When the whistle blew, I knew I was the seven-time all-around world champion, and I jumped off that bull and put my hands above my head. That was the moment I’d spent a lifetime working toward.

It was an unbelievable moment for me. It was reaching a benchmark that I’d set for myself and had been working toward for a lifetime.

Winning his record seventh all-around gold buckle was a dream come true for Ty Murray, who had set his sights on Larry Mahan's and Tom Ferguson's record at an early age.  --PRCA photo by Mike Copeman

Winning his record seventh all-around gold buckle was a dream come true for Ty Murray, who had set his sights on Larry Mahan’s and Tom Ferguson’s record at an early age. –PRCA photo by Mike Copeman

I think what makes things different for a professional athlete is, you see people reach success in a lot of different fields, but there’s not a defining moment where there’s 20,000 people giving you a standing ovation. If you want to set out to become the world’s best brain surgeon, it doesn’t come from a single, defining moment like that.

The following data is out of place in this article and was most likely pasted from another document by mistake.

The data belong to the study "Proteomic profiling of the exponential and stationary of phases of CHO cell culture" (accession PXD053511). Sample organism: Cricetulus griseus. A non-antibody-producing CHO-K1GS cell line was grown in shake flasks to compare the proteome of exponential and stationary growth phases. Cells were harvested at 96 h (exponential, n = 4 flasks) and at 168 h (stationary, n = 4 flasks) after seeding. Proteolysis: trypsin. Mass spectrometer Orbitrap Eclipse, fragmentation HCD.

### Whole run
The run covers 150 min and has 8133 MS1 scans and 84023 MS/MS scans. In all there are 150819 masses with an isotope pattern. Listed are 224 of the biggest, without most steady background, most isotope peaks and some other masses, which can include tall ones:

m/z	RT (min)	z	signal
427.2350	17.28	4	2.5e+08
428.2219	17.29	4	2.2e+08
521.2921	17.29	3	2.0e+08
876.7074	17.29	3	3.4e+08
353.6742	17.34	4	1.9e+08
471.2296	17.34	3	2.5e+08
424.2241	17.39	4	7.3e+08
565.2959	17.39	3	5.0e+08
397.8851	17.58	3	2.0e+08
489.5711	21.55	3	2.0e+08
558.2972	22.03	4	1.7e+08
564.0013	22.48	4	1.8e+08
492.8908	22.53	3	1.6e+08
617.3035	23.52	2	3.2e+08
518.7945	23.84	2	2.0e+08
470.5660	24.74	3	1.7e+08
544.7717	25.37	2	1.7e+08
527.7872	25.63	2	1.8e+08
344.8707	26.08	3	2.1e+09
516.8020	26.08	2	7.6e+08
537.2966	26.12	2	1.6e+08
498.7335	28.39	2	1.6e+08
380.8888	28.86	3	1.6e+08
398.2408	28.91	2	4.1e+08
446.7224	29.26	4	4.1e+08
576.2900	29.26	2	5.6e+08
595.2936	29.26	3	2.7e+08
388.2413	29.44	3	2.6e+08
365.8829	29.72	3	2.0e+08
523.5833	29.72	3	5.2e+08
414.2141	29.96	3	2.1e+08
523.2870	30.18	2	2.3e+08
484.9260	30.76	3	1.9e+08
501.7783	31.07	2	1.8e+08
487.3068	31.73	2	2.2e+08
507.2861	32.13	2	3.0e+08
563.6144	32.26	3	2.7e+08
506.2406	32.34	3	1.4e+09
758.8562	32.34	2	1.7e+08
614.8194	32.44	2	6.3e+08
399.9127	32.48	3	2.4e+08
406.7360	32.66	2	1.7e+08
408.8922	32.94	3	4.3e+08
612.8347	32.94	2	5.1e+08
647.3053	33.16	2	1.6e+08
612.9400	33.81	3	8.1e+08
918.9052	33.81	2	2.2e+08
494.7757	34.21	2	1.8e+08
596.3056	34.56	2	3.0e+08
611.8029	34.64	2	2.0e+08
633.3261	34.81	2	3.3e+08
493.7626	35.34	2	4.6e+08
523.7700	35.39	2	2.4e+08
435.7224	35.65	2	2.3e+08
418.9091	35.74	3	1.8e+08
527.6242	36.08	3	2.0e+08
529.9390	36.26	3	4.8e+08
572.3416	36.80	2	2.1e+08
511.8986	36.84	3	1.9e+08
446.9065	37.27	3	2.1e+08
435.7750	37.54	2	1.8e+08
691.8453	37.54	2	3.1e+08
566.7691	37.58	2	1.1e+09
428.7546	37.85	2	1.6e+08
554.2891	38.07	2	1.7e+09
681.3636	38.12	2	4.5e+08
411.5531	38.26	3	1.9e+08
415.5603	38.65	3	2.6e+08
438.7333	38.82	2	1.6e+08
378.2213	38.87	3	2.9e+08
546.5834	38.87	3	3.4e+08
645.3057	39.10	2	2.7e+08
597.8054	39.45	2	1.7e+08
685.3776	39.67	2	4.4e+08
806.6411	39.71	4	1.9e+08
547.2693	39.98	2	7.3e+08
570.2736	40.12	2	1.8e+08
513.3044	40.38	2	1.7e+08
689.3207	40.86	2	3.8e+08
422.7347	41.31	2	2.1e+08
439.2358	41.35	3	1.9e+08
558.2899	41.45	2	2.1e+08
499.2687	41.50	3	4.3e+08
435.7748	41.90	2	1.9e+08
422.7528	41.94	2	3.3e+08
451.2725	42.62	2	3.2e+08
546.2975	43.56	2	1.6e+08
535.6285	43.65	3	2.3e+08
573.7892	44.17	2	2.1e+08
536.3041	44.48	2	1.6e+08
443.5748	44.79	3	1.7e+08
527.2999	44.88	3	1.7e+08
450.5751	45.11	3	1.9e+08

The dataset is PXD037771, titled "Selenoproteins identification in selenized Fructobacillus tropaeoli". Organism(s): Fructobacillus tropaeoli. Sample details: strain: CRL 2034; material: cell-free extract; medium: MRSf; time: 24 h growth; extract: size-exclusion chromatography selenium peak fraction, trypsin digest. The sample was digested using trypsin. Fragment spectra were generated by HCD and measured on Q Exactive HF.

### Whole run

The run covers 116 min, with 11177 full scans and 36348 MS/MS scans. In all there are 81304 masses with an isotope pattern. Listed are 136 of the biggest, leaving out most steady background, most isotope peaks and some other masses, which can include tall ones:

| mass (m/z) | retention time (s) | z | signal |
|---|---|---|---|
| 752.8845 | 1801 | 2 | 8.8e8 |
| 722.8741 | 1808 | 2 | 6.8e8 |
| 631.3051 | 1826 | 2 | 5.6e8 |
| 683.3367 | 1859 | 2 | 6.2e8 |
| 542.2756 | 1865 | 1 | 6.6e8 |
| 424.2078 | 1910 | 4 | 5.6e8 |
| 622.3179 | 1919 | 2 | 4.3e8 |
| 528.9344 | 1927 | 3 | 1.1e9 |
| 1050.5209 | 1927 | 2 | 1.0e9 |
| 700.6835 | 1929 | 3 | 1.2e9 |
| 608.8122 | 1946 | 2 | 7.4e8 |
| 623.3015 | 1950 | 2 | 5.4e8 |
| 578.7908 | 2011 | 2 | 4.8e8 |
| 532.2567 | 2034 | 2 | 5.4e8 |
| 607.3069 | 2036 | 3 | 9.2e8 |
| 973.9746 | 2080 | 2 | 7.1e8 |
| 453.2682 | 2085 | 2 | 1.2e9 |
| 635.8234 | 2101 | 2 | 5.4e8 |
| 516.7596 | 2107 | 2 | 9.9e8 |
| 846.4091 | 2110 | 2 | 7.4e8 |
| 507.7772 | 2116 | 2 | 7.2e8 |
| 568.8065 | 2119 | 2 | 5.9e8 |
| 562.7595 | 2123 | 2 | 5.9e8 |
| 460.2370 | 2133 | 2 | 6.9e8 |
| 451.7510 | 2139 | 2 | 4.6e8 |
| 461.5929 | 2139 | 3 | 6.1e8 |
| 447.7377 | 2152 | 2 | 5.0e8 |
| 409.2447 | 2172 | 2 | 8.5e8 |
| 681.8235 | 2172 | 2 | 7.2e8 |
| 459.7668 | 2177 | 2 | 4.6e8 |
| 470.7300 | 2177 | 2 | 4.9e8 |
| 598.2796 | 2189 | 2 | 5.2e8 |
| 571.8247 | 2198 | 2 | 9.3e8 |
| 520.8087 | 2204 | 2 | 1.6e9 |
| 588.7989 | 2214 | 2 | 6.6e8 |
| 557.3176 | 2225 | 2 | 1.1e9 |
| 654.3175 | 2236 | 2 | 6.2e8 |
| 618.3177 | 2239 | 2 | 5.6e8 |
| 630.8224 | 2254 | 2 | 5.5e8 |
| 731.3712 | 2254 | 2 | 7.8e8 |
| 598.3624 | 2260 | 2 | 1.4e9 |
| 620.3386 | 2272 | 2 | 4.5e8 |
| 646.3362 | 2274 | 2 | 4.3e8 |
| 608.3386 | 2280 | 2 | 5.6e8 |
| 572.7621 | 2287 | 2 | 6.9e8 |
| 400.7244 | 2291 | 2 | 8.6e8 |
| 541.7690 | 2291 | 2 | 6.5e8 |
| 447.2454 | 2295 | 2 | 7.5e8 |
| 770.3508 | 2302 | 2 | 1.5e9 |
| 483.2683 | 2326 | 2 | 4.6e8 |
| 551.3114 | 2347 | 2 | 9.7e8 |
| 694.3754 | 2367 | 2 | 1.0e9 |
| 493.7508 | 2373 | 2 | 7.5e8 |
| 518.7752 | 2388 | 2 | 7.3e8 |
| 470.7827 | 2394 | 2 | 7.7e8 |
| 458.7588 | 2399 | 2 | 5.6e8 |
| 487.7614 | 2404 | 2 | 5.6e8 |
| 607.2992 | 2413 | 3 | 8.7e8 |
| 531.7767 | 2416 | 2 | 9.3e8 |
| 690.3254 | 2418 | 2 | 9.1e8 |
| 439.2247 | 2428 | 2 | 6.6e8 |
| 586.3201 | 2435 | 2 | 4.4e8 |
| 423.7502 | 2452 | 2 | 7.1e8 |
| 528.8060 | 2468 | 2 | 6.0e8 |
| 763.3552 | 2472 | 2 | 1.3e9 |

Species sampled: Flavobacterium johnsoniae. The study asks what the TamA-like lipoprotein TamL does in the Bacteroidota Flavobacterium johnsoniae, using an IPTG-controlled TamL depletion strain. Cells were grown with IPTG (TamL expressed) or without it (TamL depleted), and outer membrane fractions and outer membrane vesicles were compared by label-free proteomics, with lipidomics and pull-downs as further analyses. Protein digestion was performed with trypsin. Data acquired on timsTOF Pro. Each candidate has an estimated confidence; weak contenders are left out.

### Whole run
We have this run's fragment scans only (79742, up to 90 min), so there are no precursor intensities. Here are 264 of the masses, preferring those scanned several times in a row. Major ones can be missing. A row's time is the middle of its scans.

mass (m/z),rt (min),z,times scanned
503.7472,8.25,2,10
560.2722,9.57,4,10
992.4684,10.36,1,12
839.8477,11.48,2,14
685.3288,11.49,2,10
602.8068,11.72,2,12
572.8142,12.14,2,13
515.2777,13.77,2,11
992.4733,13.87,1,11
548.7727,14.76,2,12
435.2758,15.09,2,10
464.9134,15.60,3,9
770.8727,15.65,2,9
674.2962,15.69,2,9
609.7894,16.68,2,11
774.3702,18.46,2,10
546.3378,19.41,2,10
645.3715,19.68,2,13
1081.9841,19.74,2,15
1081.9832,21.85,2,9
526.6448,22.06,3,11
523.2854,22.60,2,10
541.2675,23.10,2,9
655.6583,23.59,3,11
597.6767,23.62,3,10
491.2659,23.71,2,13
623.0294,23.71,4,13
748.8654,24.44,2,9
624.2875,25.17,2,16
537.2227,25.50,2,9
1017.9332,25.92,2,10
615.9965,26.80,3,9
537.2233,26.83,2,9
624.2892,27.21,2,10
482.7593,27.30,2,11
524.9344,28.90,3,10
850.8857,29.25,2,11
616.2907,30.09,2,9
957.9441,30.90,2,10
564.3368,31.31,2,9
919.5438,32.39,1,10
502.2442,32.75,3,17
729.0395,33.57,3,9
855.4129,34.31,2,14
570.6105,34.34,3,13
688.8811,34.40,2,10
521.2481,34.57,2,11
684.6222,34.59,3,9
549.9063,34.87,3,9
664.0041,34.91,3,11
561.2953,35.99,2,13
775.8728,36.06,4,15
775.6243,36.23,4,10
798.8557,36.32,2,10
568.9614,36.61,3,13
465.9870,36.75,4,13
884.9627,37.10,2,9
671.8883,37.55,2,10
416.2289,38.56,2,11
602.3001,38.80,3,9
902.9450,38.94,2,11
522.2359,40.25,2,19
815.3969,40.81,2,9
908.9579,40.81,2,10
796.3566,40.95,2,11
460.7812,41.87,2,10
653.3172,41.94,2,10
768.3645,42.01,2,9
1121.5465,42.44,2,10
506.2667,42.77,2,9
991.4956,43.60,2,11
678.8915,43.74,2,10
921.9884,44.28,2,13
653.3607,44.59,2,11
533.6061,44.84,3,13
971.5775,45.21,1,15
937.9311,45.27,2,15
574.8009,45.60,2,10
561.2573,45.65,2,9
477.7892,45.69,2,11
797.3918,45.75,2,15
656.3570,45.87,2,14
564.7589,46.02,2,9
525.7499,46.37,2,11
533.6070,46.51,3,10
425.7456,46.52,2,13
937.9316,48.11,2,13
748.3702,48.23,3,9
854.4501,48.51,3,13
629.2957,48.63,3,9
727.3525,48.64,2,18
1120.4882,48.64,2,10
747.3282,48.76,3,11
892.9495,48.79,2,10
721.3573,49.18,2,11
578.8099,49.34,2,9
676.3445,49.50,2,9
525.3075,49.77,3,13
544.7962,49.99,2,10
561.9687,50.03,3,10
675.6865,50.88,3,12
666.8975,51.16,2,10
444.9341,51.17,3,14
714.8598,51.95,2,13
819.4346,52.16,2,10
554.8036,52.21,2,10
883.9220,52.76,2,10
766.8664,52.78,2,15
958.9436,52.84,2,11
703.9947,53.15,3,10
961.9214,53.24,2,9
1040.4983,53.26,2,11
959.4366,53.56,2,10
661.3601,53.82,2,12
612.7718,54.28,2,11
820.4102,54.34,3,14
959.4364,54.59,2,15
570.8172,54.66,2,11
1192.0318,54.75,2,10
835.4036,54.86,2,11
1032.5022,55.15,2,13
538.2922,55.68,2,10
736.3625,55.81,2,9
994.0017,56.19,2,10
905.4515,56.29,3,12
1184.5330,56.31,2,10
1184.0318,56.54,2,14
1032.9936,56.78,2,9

That was something I always remembered. That was THE moment I’d waited and worked for my entire life.

It felt like it sunk in right away. I walked out of the arena, and Larry Mahan was the first person that shook my hand. It felt great, and it felt like a relief.

Cody Lambert was my lifelong partner, and we’re best friends to this day. He’d entered me in rodeos that whole year, and that’s the kind of friend he is. As soon as the Finals was over, he was the first person I called, and that was a real special moment for both of us because it was really a team effort. He was the one I’d traveled with since I was a rookie, and he’d put a lot of work into me getting to that point as well. That was a real nice phone call.

Having your family around in those moments is a big deal, because they know full well how much work and how many years had gone into that. They had made a lot of sacrifices as well, my mom, my dad and both sisters, for me to get to that point.

It felt like a lot of blood, sweat, tears and crashes, and I’m not saying that to be clichéd. When you’re a three-event roughstock rider, there is a lot of blood, sweat and tears. There’s a lot of chances to quit.